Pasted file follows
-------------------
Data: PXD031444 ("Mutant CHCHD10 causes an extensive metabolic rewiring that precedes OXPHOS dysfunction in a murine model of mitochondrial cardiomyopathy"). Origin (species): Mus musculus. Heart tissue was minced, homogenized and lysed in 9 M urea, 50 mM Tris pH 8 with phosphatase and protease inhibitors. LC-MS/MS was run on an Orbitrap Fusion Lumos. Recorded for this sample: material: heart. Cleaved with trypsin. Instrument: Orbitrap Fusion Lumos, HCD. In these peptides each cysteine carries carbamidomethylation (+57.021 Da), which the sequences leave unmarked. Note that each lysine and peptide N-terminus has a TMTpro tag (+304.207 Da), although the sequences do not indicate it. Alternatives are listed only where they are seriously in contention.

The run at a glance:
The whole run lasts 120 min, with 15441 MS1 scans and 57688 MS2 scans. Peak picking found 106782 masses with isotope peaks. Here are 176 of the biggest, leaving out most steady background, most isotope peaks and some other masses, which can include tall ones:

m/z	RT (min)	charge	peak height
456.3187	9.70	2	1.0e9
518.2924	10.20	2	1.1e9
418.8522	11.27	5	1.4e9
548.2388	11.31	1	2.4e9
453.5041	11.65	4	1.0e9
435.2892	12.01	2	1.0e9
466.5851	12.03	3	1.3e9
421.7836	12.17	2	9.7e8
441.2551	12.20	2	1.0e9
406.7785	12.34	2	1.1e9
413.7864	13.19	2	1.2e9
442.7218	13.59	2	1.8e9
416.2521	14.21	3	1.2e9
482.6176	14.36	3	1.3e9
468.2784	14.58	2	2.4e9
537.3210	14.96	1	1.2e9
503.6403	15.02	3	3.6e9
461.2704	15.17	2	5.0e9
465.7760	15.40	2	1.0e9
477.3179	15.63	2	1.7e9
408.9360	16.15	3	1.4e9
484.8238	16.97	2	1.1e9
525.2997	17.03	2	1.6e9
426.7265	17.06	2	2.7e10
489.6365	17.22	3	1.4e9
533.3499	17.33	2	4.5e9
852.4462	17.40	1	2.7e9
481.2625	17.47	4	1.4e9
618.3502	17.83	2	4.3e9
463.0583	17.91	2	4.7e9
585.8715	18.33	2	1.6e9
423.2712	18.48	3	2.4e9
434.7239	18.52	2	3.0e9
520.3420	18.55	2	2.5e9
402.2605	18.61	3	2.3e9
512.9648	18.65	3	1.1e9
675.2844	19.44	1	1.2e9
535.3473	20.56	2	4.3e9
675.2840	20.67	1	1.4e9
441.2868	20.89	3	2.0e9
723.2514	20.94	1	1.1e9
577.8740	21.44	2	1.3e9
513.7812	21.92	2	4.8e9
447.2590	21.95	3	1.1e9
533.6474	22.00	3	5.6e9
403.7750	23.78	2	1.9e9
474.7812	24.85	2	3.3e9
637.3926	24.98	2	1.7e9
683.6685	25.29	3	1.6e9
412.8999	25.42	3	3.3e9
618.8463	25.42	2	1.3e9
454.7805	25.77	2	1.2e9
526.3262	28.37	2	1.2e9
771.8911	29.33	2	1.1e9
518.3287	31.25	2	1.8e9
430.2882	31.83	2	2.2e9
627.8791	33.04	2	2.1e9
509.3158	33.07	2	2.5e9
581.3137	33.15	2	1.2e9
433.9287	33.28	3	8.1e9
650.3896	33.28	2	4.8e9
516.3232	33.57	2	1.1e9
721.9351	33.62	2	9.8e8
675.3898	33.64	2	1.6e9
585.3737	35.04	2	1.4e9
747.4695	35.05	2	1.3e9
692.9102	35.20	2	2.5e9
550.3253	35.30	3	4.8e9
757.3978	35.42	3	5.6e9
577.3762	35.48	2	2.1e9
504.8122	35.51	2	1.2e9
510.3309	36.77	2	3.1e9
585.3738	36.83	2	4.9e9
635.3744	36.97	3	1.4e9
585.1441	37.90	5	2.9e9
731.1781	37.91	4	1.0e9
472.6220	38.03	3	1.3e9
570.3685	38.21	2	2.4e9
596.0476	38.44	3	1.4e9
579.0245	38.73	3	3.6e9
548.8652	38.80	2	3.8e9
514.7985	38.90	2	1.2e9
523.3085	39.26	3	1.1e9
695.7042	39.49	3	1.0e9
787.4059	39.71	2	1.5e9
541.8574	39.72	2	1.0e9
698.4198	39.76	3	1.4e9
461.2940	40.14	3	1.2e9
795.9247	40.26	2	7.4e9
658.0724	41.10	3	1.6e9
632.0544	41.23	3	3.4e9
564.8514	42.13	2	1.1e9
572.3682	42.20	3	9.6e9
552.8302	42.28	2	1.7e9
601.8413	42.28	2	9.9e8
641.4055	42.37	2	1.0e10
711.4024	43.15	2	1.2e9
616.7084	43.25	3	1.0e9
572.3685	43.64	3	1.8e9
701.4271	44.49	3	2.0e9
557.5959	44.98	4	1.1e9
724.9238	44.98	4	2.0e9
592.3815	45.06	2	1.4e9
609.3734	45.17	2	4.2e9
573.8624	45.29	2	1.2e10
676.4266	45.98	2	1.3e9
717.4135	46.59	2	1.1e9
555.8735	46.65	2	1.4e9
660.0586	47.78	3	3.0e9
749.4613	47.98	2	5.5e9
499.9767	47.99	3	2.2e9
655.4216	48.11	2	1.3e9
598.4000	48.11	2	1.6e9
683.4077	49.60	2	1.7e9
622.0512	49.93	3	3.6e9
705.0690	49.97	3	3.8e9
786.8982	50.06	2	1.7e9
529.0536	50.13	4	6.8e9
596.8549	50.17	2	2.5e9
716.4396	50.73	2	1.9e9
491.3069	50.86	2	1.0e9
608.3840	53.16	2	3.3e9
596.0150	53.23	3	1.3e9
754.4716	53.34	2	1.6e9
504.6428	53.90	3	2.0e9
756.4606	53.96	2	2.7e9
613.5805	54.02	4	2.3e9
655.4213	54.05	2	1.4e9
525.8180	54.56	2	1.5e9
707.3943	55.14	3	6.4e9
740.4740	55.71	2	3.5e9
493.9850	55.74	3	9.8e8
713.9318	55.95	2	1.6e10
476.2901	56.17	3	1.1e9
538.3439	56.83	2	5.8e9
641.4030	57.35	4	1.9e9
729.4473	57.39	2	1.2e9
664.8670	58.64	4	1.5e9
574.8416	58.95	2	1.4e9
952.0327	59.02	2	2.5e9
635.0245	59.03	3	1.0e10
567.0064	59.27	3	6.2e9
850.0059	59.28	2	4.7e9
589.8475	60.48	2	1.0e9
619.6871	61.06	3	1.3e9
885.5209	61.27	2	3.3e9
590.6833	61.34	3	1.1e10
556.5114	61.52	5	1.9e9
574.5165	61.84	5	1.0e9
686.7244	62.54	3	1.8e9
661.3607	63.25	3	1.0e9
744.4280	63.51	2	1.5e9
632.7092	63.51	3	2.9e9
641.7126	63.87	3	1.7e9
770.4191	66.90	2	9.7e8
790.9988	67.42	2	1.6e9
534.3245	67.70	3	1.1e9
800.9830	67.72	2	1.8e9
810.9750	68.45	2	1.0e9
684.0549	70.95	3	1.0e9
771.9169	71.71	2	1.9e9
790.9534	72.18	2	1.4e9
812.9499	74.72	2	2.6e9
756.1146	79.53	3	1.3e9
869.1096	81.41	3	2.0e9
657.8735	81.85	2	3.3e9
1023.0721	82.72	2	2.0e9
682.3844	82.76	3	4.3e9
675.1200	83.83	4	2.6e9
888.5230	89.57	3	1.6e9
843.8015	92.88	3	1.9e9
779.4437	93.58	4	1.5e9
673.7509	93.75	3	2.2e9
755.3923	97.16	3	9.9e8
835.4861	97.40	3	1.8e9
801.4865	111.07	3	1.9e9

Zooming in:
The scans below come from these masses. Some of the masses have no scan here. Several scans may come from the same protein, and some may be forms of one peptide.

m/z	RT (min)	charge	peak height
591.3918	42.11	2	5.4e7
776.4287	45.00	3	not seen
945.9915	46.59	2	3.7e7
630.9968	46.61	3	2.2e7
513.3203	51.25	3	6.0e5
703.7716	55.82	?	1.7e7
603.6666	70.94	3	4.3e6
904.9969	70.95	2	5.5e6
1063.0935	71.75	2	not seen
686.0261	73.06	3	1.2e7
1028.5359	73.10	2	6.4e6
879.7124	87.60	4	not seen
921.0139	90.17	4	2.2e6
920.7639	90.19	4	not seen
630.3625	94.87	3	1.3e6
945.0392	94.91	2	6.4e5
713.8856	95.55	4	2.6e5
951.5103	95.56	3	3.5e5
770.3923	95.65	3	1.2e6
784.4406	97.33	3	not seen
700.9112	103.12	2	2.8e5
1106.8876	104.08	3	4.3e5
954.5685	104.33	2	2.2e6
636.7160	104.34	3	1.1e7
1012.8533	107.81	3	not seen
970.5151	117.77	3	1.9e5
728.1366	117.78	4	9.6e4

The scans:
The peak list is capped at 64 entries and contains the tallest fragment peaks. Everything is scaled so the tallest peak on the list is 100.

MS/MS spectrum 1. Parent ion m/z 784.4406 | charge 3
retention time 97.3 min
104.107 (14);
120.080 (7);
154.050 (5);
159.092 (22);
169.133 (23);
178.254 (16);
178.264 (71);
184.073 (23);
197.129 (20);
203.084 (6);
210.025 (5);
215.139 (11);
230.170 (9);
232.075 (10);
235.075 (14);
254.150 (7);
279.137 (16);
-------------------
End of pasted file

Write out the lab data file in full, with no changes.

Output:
Data: PXD031444 ("Mutant CHCHD10 causes an extensive metabolic rewiring that precedes OXPHOS dysfunction in a murine model of mitochondrial cardiomyopathy"). Origin (species): Mus musculus. Heart tissue was minced, homogenized and lysed in 9 M urea, 50 mM Tris pH 8 with phosphatase and protease inhibitors. LC-MS/MS was run on an Orbitrap Fusion Lumos. Recorded for this sample: material: heart. Cleaved with trypsin. Instrument: Orbitrap Fusion Lumos, HCD. In these peptides each cysteine carries carbamidomethylation (+57.021 Da), which the sequences leave unmarked. Note that each lysine and peptide N-terminus has a TMTpro tag (+304.207 Da), although the sequences do not indicate it. Alternatives are listed only where they are seriously in contention.

The run at a glance:
The whole run lasts 120 min, with 15441 MS1 scans and 57688 MS2 scans. Peak picking found 106782 masses with isotope peaks. Here are 176 of the biggest, leaving out most steady background, most isotope peaks and some other masses, which can include tall ones:

m/z	RT (min)	charge	peak height
456.3187	9.70	2	1.0e9
518.2924	10.20	2	1.1e9
418.8522	11.27	5	1.4e9
548.2388	11.31	1	2.4e9
453.5041	11.65	4	1.0e9
435.2892	12.01	2	1.0e9
466.5851	12.03	3	1.3e9
421.7836	12.17	2	9.7e8
441.2551	12.20	2	1.0e9
406.7785	12.34	2	1.1e9
413.7864	13.19	2	1.2e9
442.7218	13.59	2	1.8e9
416.2521	14.21	3	1.2e9
482.6176	14.36	3	1.3e9
468.2784	14.58	2	2.4e9
537.3210	14.96	1	1.2e9
503.6403	15.02	3	3.6e9
461.2704	15.17	2	5.0e9
465.7760	15.40	2	1.0e9
477.3179	15.63	2	1.7e9
408.9360	16.15	3	1.4e9
484.8238	16.97	2	1.1e9
525.2997	17.03	2	1.6e9
426.7265	17.06	2	2.7e10
489.6365	17.22	3	1.4e9
533.3499	17.33	2	4.5e9
852.4462	17.40	1	2.7e9
481.2625	17.47	4	1.4e9
618.3502	17.83	2	4.3e9
463.0583	17.91	2	4.7e9
585.8715	18.33	2	1.6e9
423.2712	18.48	3	2.4e9
434.7239	18.52	2	3.0e9
520.3420	18.55	2	2.5e9
402.2605	18.61	3	2.3e9
512.9648	18.65	3	1.1e9
675.2844	19.44	1	1.2e9
535.3473	20.56	2	4.3e9
675.2840	20.67	1	1.4e9
441.2868	20.89	3	2.0e9
723.2514	20.94	1	1.1e9
577.8740	21.44	2	1.3e9
513.7812	21.92	2	4.8e9
447.2590	21.95	3	1.1e9
533.6474	22.00	3	5.6e9
403.7750	23.78	2	1.9e9
474.7812	24.85	2	3.3e9
637.3926	24.98	2	1.7e9
683.6685	25.29	3	1.6e9
412.8999	25.42	3	3.3e9
618.8463	25.42	2	1.3e9
454.7805	25.77	2	1.2e9
526.3262	28.37	2	1.2e9
771.8911	29.33	2	1.1e9
518.3287	31.25	2	1.8e9
430.2882	31.83	2	2.2e9
627.8791	33.04	2	2.1e9
509.3158	33.07	2	2.5e9
581.3137	33.15	2	1.2e9
433.9287	33.28	3	8.1e9
650.3896	33.28	2	4.8e9
516.3232	33.57	2	1.1e9
721.9351	33.62	2	9.8e8
675.3898	33.64	2	1.6e9
585.3737	35.04	2	1.4e9
747.4695	35.05	2	1.3e9
692.9102	35.20	2	2.5e9
550.3253	35.30	3	4.8e9
757.3978	35.42	3	5.6e9
577.3762	35.48	2	2.1e9
504.8122	35.51	2	1.2e9
510.3309	36.77	2	3.1e9
585.3738	36.83	2	4.9e9
635.3744	36.97	3	1.4e9
585.1441	37.90	5	2.9e9
731.1781	37.91	4	1.0e9
472.6220	38.03	3	1.3e9
570.3685	38.21	2	2.4e9
596.0476	38.44	3	1.4e9
579.0245	38.73	3	3.6e9
548.8652	38.80	2	3.8e9
514.7985	38.90	2	1.2e9
523.3085	39.26	3	1.1e9
695.7042	39.49	3	1.0e9
787.4059	39.71	2	1.5e9
541.8574	39.72	2	1.0e9
698.4198	39.76	3	1.4e9
461.2940	40.14	3	1.2e9
795.9247	40.26	2	7.4e9
658.0724	41.10	3	1.6e9
632.0544	41.23	3	3.4e9
564.8514	42.13	2	1.1e9
572.3682	42.20	3	9.6e9
552.8302	42.28	2	1.7e9
601.8413	42.28	2	9.9e8
641.4055	42.37	2	1.0e10
711.4024	43.15	2	1.2e9
616.7084	43.25	3	1.0e9
572.3685	43.64	3	1.8e9
701.4271	44.49	3	2.0e9
557.5959	44.98	4	1.1e9
724.9238	44.98	4	2.0e9
592.3815	45.06	2	1.4e9
609.3734	45.17	2	4.2e9
573.8624	45.29	2	1.2e10
676.4266	45.98	2	1.3e9
717.4135	46.59	2	1.1e9
555.8735	46.65	2	1.4e9
660.0586	47.78	3	3.0e9
749.4613	47.98	2	5.5e9
499.9767	47.99	3	2.2e9
655.4216	48.11	2	1.3e9
598.4000	48.11	2	1.6e9
683.4077	49.60	2	1.7e9
622.0512	49.93	3	3.6e9
705.0690	49.97	3	3.8e9
786.8982	50.06	2	1.7e9
529.0536	50.13	4	6.8e9
596.8549	50.17	2	2.5e9
716.4396	50.73	2	1.9e9
491.3069	50.86	2	1.0e9
608.3840	53.16	2	3.3e9
596.0150	53.23	3	1.3e9
754.4716	53.34	2	1.6e9
504.6428	53.90	3	2.0e9
756.4606	53.96	2	2.7e9
613.5805	54.02	4	2.3e9
655.4213	54.05	2	1.4e9
525.8180	54.56	2	1.5e9
707.3943	55.14	3	6.4e9
740.4740	55.71	2	3.5e9
493.9850	55.74	3	9.8e8
713.9318	55.95	2	1.6e10
476.2901	56.17	3	1.1e9
538.3439	56.83	2	5.8e9
641.4030	57.35	4	1.9e9
729.4473	57.39	2	1.2e9
664.8670	58.64	4	1.5e9
574.8416	58.95	2	1.4e9
952.0327	59.02	2	2.5e9
635.0245	59.03	3	1.0e10
567.0064	59.27	3	6.2e9
850.0059	59.28	2	4.7e9
589.8475	60.48	2	1.0e9
619.6871	61.06	3	1.3e9
885.5209	61.27	2	3.3e9
590.6833	61.34	3	1.1e10
556.5114	61.52	5	1.9e9
574.5165	61.84	5	1.0e9
686.7244	62.54	3	1.8e9
661.3607	63.25	3	1.0e9
744.4280	63.51	2	1.5e9
632.7092	63.51	3	2.9e9
641.7126	63.87	3	1.7e9
770.4191	66.90	2	9.7e8
790.9988	67.42	2	1.6e9
534.3245	67.70	3	1.1e9
800.9830	67.72	2	1.8e9
810.9750	68.45	2	1.0e9
684.0549	70.95	3	1.0e9
771.9169	71.71	2	1.9e9
790.9534	72.18	2	1.4e9
812.9499	74.72	2	2.6e9
756.1146	79.53	3	1.3e9
869.1096	81.41	3	2.0e9
657.8735	81.85	2	3.3e9
1023.0721	82.72	2	2.0e9
682.3844	82.76	3	4.3e9
675.1200	83.83	4	2.6e9
888.5230	89.57	3	1.6e9
843.8015	92.88	3	1.9e9
779.4437	93.58	4	1.5e9
673.7509	93.75	3	2.2e9
755.3923	97.16	3	9.9e8
835.4861	97.40	3	1.8e9
801.4865	111.07	3	1.9e9

Zooming in:
The scans below come from these masses. Some of the masses have no scan here. Several scans may come from the same protein, and some may be forms of one peptide.

m/z	RT (min)	charge	peak height
591.3918	42.11	2	5.4e7
776.4287	45.00	3	not seen
945.9915	46.59	2	3.7e7
630.9968	46.61	3	2.2e7
513.3203	51.25	3	6.0e5
703.7716	55.82	?	1.7e7
603.6666	70.94	3	4.3e6
904.9969	70.95	2	5.5e6
1063.0935	71.75	2	not seen
686.0261	73.06	3	1.2e7
1028.5359	73.10	2	6.4e6
879.7124	87.60	4	not seen
921.0139	90.17	4	2.2e6
920.7639	90.19	4	not seen
630.3625	94.87	3	1.3e6
945.0392	94.91	2	6.4e5
713.8856	95.55	4	2.6e5
951.5103	95.56	3	3.5e5
770.3923	95.65	3	1.2e6
784.4406	97.33	3	not seen
700.9112	103.12	2	2.8e5
1106.8876	104.08	3	4.3e5
954.5685	104.33	2	2.2e6
636.7160	104.34	3	1.1e7
1012.8533	107.81	3	not seen
970.5151	117.77	3	1.9e5
728.1366	117.78	4	9.6e4

The scans:
The peak list is capped at 64 entries and contains the tallest fragment peaks. Everything is scaled so the tallest peak on the list is 100.

MS/MS spectrum 1. Parent ion m/z 784.4406 | charge 3
retention time 97.3 min
104.107 (14);
120.080 (7);
154.050 (5);
159.092 (22);
169.133 (23);
178.254 (16);
178.264 (71);
184.073 (23);
197.129 (20);
203.084 (6);
210.025 (5);
215.139 (11);
230.170 (9);
232.075 (10);
235.075 (14);
254.150 (7);
279.137 (16);